For the last month or so, my husband Will and I have spent some time doing what everyone who has lost a close loved one can relate to—cleaning out my Father-in-Law Norm’s house.
Norm was a relatively modest man; except for his collection of illustrator artwork and specimens/lab equipment on loan from the museum, by American standards, he didn’t own much.
Yet, it has still taken us days to go through files of paperwork, donate kitchen things and clothes, and sort through his things. A good chunk of this was relatively self-explanatory, but then there were those things that we struggled with.
The tough part, of course, is the sentimental items. Things that Norm kept because his late wife Nancy, Will’s Mom, loved them. Things that were around during Will’s childhood. Things that meant a lot to Norm. What to keep? What to donate? What to throw out?
We found ourselves stuck between wanting to keep Norm’s memory alive, but wanting to stay true to our Christian minimalist lifestyle by not bringing much home.
Sentimental items are a struggle for anyone who wants to live more minimally. There’s a spectrum of emotional attachment to our stuff—and for those things that remind us of loved ones or past eras in our lives, it can be especially hard to figure out what to keep and what to let go. We can be scared of letting things go, or even feel guilty.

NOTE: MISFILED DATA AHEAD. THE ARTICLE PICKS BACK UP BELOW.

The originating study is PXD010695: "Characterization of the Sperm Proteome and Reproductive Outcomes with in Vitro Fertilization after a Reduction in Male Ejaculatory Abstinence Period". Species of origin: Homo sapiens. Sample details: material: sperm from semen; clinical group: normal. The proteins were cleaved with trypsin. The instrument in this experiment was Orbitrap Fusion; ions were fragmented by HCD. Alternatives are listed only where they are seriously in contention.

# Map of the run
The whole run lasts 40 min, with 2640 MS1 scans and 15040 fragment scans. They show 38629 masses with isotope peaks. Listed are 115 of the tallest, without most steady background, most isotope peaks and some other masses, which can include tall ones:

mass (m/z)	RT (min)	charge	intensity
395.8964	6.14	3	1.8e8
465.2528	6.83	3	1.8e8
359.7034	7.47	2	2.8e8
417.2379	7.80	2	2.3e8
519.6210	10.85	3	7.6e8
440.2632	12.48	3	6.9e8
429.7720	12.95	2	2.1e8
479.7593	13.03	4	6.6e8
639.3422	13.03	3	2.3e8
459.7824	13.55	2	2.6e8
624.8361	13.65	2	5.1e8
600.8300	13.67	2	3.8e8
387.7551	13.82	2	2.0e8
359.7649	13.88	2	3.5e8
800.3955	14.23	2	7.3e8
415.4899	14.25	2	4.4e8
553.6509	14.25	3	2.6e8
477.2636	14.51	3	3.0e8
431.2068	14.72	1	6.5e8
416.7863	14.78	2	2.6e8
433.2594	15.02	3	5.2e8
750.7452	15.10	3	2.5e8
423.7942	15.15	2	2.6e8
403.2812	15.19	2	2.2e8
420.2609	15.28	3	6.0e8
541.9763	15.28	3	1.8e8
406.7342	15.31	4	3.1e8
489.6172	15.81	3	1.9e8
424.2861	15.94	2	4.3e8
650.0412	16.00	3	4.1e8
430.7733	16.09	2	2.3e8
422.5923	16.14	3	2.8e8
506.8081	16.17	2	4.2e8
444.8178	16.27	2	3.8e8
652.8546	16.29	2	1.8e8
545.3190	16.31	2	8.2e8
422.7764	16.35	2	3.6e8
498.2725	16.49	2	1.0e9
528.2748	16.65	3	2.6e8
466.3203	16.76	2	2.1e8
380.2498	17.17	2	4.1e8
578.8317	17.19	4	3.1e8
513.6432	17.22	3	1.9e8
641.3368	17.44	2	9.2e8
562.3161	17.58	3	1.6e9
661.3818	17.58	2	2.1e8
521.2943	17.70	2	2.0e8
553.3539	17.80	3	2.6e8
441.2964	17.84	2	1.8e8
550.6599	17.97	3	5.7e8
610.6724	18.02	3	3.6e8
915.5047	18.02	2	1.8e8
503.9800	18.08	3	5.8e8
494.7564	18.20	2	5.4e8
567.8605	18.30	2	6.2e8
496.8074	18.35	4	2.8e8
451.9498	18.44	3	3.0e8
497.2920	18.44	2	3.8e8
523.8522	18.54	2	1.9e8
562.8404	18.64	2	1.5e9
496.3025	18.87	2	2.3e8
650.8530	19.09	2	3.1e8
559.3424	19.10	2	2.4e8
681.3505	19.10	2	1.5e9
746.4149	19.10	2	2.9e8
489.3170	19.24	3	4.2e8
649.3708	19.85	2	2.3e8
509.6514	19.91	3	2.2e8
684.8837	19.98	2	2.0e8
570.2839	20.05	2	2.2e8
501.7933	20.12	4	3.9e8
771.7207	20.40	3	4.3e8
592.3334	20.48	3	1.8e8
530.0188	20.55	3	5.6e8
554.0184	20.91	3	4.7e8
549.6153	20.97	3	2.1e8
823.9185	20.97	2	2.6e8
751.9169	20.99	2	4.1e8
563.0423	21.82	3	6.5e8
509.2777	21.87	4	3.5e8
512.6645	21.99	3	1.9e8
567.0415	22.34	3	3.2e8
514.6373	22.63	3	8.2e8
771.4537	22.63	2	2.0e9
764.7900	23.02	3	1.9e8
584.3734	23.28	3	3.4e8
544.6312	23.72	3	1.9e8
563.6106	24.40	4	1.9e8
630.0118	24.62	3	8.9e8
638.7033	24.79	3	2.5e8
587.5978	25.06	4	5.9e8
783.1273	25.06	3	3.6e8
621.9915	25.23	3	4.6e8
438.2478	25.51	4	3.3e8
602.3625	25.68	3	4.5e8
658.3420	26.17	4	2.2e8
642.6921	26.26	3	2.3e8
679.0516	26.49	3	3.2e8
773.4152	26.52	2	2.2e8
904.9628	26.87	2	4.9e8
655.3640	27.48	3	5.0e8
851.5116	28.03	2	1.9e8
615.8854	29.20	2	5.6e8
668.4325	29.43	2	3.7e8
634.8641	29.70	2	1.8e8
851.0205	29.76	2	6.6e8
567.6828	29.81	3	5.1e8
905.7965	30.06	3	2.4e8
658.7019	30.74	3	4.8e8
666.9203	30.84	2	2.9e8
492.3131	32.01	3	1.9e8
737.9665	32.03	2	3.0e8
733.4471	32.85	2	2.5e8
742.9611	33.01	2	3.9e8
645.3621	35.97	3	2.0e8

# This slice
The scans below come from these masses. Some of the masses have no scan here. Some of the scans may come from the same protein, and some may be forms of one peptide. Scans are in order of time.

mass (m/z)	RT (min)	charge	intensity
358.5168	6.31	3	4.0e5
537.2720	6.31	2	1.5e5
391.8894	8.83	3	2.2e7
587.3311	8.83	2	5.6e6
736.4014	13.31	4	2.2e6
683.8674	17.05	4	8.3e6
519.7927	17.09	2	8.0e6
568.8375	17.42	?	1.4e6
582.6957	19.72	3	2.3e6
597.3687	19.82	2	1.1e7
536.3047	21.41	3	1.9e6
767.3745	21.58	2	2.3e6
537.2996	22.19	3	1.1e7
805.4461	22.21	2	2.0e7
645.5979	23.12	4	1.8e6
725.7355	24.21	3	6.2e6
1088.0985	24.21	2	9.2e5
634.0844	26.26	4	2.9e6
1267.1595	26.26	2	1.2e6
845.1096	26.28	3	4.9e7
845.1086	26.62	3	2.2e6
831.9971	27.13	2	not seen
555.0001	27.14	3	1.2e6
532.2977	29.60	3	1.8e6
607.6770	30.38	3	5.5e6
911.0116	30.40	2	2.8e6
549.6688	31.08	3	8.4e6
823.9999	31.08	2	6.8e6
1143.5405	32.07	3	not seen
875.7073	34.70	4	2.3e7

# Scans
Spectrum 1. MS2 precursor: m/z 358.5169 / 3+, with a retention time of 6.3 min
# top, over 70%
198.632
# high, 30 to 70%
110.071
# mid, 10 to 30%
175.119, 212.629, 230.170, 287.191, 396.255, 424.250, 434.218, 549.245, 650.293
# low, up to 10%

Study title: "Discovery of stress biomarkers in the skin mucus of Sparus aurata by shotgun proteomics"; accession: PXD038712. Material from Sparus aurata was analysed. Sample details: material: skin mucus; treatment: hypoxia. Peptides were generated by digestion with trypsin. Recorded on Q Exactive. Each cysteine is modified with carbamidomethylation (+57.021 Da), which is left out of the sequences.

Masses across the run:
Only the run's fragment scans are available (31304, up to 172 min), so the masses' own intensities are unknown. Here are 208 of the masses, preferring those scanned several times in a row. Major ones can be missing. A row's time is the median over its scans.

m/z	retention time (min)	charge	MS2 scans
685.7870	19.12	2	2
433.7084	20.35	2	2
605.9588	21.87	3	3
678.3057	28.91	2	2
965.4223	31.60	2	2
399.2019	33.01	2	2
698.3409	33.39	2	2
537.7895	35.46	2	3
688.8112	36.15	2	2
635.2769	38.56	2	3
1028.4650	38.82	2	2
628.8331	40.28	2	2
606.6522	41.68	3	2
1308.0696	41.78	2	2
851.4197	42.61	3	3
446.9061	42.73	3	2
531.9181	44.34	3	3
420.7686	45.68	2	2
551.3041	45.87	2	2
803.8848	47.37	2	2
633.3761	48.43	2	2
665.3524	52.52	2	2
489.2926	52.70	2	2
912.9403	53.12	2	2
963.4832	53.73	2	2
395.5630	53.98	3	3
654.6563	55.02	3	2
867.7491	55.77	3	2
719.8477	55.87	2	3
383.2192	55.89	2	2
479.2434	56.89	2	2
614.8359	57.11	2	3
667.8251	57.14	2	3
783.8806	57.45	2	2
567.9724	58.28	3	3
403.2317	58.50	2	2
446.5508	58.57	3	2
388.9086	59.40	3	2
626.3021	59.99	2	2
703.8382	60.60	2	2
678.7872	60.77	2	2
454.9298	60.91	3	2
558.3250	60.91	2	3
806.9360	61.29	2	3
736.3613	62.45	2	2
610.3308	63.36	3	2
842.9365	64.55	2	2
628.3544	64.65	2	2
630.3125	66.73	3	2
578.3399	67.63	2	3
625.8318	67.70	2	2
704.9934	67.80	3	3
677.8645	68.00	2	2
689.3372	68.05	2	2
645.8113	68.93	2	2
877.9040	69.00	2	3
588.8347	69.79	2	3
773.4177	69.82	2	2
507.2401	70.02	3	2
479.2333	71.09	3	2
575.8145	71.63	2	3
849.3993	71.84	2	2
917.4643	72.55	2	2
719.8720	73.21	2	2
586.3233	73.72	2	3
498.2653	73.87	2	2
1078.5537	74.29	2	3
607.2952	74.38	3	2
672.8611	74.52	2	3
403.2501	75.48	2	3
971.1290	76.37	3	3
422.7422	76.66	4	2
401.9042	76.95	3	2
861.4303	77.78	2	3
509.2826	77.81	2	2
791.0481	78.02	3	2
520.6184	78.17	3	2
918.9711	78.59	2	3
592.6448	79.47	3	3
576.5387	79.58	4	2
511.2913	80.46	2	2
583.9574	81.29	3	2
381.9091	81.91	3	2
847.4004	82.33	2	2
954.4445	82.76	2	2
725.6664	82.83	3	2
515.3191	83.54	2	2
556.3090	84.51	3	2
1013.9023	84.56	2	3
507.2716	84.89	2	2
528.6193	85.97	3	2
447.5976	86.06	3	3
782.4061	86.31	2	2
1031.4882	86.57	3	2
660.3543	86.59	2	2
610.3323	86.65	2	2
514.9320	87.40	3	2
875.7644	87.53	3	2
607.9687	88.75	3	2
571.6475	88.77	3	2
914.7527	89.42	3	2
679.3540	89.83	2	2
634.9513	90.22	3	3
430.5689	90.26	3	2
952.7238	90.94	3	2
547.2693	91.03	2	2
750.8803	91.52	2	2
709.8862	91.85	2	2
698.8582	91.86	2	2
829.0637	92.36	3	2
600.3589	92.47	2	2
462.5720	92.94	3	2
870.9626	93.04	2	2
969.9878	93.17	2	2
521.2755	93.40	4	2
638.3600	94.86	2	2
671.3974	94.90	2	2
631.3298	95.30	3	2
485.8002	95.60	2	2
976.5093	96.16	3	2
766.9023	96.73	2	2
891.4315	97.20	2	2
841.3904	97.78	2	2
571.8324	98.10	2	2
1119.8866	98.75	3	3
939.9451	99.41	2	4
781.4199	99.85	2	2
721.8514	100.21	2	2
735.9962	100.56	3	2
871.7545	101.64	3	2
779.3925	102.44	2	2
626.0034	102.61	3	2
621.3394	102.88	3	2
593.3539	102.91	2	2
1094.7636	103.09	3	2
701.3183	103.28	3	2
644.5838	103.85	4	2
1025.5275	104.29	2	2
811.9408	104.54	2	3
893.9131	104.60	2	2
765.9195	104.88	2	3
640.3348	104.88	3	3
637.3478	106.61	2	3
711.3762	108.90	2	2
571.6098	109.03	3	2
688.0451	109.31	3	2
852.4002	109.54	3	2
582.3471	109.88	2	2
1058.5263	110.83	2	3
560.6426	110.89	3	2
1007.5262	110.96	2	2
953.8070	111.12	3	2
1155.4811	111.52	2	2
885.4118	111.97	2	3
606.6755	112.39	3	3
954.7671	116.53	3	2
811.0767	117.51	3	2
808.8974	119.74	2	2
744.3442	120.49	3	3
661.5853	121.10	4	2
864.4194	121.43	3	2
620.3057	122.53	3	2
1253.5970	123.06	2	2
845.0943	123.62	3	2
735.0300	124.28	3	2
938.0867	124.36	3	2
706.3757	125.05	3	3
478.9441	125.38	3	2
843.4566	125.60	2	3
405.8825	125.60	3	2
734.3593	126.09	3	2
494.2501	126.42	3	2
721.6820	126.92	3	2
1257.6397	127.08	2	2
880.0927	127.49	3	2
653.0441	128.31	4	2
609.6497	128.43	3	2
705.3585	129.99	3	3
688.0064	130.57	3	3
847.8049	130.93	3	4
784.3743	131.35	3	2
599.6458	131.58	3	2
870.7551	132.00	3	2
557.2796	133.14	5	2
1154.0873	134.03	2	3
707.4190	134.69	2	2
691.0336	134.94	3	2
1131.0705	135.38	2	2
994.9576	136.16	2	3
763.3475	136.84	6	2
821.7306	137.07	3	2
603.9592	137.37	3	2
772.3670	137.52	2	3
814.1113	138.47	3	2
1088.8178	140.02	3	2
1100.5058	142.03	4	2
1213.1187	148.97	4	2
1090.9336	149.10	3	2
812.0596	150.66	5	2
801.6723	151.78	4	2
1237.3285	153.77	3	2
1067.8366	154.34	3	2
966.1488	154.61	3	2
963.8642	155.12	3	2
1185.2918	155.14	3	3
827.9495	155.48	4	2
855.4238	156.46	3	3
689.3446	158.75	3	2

But as we are reminded in 1 Timothy 1:7,
God did not give us a spirit of cowardice, but rather a spirit of power and of love and of self-discipline.
God calls us to let go of things as we are able, and exercise our power and love and self-discipline—and not hold on to these things because of fear.
Here are three major learnings Will and I have had as we deal with sentimental items (that will hopefully help you, too!):
Our things are not our memories.
This should be obvious for all of us, but often it’s not. Because a sentimental item can bring up strong emotions, it’s easy to forget that the object is not actually the memory. The memory is inside of us. We do not have to keep everything that reminds us of a person or a certain time in our life in order to have access to those memories.
As we went through Norm’s things, Will and I kept constantly reminding ourselves that our memories of Norm were not held in his things. We can bring to mind those memories whenever we want to—we didn’t need to keep all the things to remember him.
Find a different way to “keep” things
Although our things are not our memories, we often like keeping the things around because they trigger those memories for us. If you’re worried about not having the thing to remind you of those memories, find a way to “keep” it without actually keeping it.
My favorite way to do this is to take a photo of the object and then keep the photo digitally accessible. That way, I can always look through my photos of the things and have the same reminder of the memories—without the added clutter of keeping a bunch of sentimental objects around.